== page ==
After months of waiting, MLB came out of nowhere on Wednesday afternoon and dropped the punishment for the Red Sox and their alleged 2018 sign-stealing scheme. It was pretty clear from the beginning that it wasn’t as bad as the Astros scheme, but there’s an argument to be made that when it comes to cheating that degree isn’t that big of a factor. That’s especially true when the team has already been warned for this sort of thing. I say that because those were the reasons we were bracing for a relatively large penalty, but the report came out with very little dirt to find and the Red Sox were hit fairly lightly. J.T. Watkins, the replay room operator, was suspended for the 2020 season and banned from that role in 2021 and the team lost a second round pick in this year’s draft. Alex Cora, meanwhile, was not found to be involved in this. He was officially suspended for a year due to his involvement in the Astros’ scandal, though.
For the first time in over a month, we have some actual baseball news to discuss and even with the light punishment — or maybe partially because of it — there is a lot to unpack here. So, I’m going to go back with some scattered thoughts and touch briefly on a range of topics. There’s a few here I may want to go back and refocus on later, but I need some more time to think about some of this stuff, which I’ll get to now.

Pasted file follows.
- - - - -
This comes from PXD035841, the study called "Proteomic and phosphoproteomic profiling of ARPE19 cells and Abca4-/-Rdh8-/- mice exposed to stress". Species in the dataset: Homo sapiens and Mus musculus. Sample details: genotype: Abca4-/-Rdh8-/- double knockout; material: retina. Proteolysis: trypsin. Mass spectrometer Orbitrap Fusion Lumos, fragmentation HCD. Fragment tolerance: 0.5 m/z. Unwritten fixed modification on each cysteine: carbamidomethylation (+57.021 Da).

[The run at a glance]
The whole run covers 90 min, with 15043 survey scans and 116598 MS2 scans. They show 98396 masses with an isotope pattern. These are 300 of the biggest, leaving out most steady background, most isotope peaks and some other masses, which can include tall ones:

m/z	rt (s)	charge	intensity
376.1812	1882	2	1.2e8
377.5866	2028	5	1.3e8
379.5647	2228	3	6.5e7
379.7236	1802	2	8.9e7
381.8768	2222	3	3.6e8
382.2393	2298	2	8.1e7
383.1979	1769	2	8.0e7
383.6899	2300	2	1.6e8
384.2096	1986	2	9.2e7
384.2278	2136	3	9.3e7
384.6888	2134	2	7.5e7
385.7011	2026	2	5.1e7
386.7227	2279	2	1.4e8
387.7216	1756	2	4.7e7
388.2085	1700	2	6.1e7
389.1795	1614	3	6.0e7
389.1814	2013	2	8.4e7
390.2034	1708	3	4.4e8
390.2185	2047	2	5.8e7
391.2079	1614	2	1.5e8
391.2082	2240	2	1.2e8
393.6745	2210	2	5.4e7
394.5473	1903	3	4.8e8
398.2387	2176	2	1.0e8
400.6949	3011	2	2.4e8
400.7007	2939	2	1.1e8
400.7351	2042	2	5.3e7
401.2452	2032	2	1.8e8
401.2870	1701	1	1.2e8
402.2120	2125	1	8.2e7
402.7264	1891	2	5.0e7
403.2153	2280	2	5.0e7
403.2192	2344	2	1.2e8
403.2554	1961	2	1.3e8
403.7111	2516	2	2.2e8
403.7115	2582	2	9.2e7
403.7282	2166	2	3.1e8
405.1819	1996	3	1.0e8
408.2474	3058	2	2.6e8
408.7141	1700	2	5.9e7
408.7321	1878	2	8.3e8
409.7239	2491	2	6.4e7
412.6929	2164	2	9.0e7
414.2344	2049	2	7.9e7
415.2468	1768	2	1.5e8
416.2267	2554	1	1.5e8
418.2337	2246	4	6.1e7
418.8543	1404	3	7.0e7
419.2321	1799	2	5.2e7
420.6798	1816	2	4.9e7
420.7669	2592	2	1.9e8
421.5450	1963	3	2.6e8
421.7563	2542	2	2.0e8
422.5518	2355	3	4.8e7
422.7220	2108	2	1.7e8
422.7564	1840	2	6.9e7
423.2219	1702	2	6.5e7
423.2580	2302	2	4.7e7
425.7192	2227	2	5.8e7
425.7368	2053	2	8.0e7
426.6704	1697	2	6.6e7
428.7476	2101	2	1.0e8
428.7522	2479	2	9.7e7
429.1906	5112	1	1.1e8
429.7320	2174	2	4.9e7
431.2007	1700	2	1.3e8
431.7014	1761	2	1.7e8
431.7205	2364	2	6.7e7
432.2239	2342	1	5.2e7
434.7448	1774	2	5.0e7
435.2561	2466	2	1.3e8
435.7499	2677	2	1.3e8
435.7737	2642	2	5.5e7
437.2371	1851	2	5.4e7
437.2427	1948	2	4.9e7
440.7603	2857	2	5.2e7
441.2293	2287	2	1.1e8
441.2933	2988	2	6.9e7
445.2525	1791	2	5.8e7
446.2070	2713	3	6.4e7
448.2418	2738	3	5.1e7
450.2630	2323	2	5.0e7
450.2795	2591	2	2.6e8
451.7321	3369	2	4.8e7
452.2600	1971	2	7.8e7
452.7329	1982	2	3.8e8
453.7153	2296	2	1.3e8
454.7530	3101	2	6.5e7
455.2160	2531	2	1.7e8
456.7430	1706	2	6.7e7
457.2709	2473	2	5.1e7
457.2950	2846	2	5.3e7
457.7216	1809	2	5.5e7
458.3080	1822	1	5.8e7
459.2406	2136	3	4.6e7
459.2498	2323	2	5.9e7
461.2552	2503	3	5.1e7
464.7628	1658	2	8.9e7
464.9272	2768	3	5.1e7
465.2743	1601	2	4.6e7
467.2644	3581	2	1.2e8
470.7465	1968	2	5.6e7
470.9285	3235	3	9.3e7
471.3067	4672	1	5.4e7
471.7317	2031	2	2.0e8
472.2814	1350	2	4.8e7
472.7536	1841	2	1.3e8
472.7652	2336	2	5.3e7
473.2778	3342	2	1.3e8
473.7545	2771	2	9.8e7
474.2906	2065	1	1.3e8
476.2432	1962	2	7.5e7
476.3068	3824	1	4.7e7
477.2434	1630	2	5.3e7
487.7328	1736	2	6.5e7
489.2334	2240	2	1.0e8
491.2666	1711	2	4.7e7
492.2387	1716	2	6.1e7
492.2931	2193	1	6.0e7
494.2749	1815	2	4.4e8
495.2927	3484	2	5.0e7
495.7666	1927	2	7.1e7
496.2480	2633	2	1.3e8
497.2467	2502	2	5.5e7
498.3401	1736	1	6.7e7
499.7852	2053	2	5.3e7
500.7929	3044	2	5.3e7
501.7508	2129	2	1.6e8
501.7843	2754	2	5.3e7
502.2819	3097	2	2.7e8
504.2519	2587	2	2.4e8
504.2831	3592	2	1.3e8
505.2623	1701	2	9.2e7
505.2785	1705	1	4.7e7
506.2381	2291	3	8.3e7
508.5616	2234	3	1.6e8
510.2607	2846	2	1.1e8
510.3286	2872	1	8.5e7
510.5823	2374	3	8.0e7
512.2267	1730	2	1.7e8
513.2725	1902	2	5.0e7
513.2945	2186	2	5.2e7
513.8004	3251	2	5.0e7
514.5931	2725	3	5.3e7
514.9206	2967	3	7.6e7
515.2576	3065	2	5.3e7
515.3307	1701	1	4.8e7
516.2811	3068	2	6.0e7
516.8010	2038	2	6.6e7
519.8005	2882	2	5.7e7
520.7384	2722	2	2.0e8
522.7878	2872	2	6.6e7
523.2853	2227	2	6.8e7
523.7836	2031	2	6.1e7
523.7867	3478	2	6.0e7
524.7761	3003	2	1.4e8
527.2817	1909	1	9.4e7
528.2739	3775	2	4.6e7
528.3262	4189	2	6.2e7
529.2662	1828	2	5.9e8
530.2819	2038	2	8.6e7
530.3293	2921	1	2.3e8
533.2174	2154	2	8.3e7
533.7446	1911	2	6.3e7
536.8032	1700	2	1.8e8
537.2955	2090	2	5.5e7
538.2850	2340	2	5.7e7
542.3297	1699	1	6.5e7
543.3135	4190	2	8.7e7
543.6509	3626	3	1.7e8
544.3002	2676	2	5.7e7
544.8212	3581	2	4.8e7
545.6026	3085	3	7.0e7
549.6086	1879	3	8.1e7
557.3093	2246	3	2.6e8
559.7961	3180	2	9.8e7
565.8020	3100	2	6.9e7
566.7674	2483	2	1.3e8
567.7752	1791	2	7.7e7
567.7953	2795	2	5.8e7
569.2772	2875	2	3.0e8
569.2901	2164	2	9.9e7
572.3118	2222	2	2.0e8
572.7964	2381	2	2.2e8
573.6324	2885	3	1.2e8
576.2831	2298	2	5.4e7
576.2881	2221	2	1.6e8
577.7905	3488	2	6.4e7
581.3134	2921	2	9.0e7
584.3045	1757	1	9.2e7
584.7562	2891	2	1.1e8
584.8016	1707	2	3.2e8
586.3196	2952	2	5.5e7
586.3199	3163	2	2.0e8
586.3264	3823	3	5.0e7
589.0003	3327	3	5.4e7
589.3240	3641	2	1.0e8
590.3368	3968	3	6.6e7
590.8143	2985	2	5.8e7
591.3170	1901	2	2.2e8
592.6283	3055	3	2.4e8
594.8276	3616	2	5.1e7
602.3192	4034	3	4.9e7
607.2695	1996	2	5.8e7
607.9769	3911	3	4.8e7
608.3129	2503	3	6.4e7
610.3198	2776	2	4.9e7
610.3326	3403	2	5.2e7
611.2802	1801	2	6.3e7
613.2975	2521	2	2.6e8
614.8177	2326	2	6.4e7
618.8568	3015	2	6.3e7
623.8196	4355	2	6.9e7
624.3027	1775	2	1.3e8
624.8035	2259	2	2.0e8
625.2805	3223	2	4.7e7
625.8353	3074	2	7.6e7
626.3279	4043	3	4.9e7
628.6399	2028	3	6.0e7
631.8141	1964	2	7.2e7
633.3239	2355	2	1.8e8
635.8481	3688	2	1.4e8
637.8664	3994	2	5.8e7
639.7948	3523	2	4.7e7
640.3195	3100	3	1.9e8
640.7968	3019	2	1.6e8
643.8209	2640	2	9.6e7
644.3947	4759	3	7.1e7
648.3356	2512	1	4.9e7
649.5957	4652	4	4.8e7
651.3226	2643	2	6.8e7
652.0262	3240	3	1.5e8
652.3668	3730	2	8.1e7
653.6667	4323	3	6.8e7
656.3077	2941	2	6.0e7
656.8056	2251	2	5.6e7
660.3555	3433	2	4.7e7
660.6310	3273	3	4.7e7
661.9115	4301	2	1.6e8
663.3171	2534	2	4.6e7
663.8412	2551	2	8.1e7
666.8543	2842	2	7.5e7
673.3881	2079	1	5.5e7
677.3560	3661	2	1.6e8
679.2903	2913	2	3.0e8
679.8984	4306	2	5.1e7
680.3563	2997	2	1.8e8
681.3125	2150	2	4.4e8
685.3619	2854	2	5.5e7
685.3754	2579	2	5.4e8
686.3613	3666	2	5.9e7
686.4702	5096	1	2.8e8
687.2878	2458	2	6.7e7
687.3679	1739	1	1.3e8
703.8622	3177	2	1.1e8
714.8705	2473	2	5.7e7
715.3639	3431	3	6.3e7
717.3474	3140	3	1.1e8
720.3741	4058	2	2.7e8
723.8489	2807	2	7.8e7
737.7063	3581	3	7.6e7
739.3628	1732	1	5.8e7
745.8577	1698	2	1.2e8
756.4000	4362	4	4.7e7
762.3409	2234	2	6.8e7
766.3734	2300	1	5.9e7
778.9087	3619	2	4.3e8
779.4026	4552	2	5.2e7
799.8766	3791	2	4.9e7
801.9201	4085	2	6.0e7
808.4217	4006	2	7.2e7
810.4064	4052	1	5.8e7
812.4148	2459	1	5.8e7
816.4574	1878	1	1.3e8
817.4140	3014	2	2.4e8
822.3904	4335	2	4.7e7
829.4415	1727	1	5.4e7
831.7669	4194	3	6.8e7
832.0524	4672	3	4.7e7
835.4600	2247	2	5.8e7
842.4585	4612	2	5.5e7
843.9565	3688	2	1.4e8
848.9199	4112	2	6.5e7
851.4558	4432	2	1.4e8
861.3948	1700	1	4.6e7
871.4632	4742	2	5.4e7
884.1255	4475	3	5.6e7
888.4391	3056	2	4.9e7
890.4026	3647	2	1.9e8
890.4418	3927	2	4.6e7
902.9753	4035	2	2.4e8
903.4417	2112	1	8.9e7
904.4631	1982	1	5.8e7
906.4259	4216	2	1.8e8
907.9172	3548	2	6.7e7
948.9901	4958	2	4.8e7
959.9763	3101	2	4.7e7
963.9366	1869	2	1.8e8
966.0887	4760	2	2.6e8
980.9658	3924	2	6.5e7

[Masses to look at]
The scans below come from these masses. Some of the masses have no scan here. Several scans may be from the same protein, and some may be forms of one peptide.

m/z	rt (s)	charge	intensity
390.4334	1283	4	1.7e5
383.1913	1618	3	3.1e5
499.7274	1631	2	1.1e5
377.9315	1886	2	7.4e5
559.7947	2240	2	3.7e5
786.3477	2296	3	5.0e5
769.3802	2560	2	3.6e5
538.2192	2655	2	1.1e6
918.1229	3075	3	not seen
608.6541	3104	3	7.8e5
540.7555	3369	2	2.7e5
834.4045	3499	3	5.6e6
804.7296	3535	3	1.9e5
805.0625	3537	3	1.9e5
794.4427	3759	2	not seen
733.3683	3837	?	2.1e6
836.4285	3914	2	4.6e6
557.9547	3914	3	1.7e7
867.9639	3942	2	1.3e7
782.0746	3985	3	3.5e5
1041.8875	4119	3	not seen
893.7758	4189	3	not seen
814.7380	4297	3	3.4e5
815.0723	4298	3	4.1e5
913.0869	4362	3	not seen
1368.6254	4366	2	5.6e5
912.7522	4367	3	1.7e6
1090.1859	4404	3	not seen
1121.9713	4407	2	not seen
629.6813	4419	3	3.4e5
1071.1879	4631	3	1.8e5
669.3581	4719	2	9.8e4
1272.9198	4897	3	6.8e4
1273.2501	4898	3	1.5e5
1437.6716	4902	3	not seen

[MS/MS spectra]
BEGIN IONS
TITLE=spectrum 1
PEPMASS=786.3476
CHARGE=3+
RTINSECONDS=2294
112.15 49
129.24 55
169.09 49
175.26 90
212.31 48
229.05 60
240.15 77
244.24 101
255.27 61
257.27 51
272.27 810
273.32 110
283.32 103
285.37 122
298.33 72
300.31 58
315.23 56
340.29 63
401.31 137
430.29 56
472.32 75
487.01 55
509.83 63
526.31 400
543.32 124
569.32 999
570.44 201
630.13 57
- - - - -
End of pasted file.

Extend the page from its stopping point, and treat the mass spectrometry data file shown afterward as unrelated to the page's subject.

- In situations like this, I often find it hard to react to the story because I try to pretend I can be an objective observer. We can tell ourselves we are looking at things objectively all we want, but the fact is that all humans have biases and one of mine is favorable to the Red Sox. That doesn’t mean I look through everything with rose-colored glasses there — people who have followed me all winter know that — but it does cloud my judgement a lot here. I say this because I’ve tried to take a step back and look at how this is being perceived nationally by “true objective” (as if that’s a real thing) observers. The big takeaway is that MLB’s credibility is totally shot. Whether or not that’s fair to the Red Sox, the way Rob Manfred and company handled the Astros situation, with them telling multiple lies that were quickly debunked, ensured that whatever punishment they were going to hand down to Boston would be met with skepticism. The Red Sox, as they have acknowledged, have to earn back some trust, but more than anything the league has to work through some major trust issues with its fans as a whole.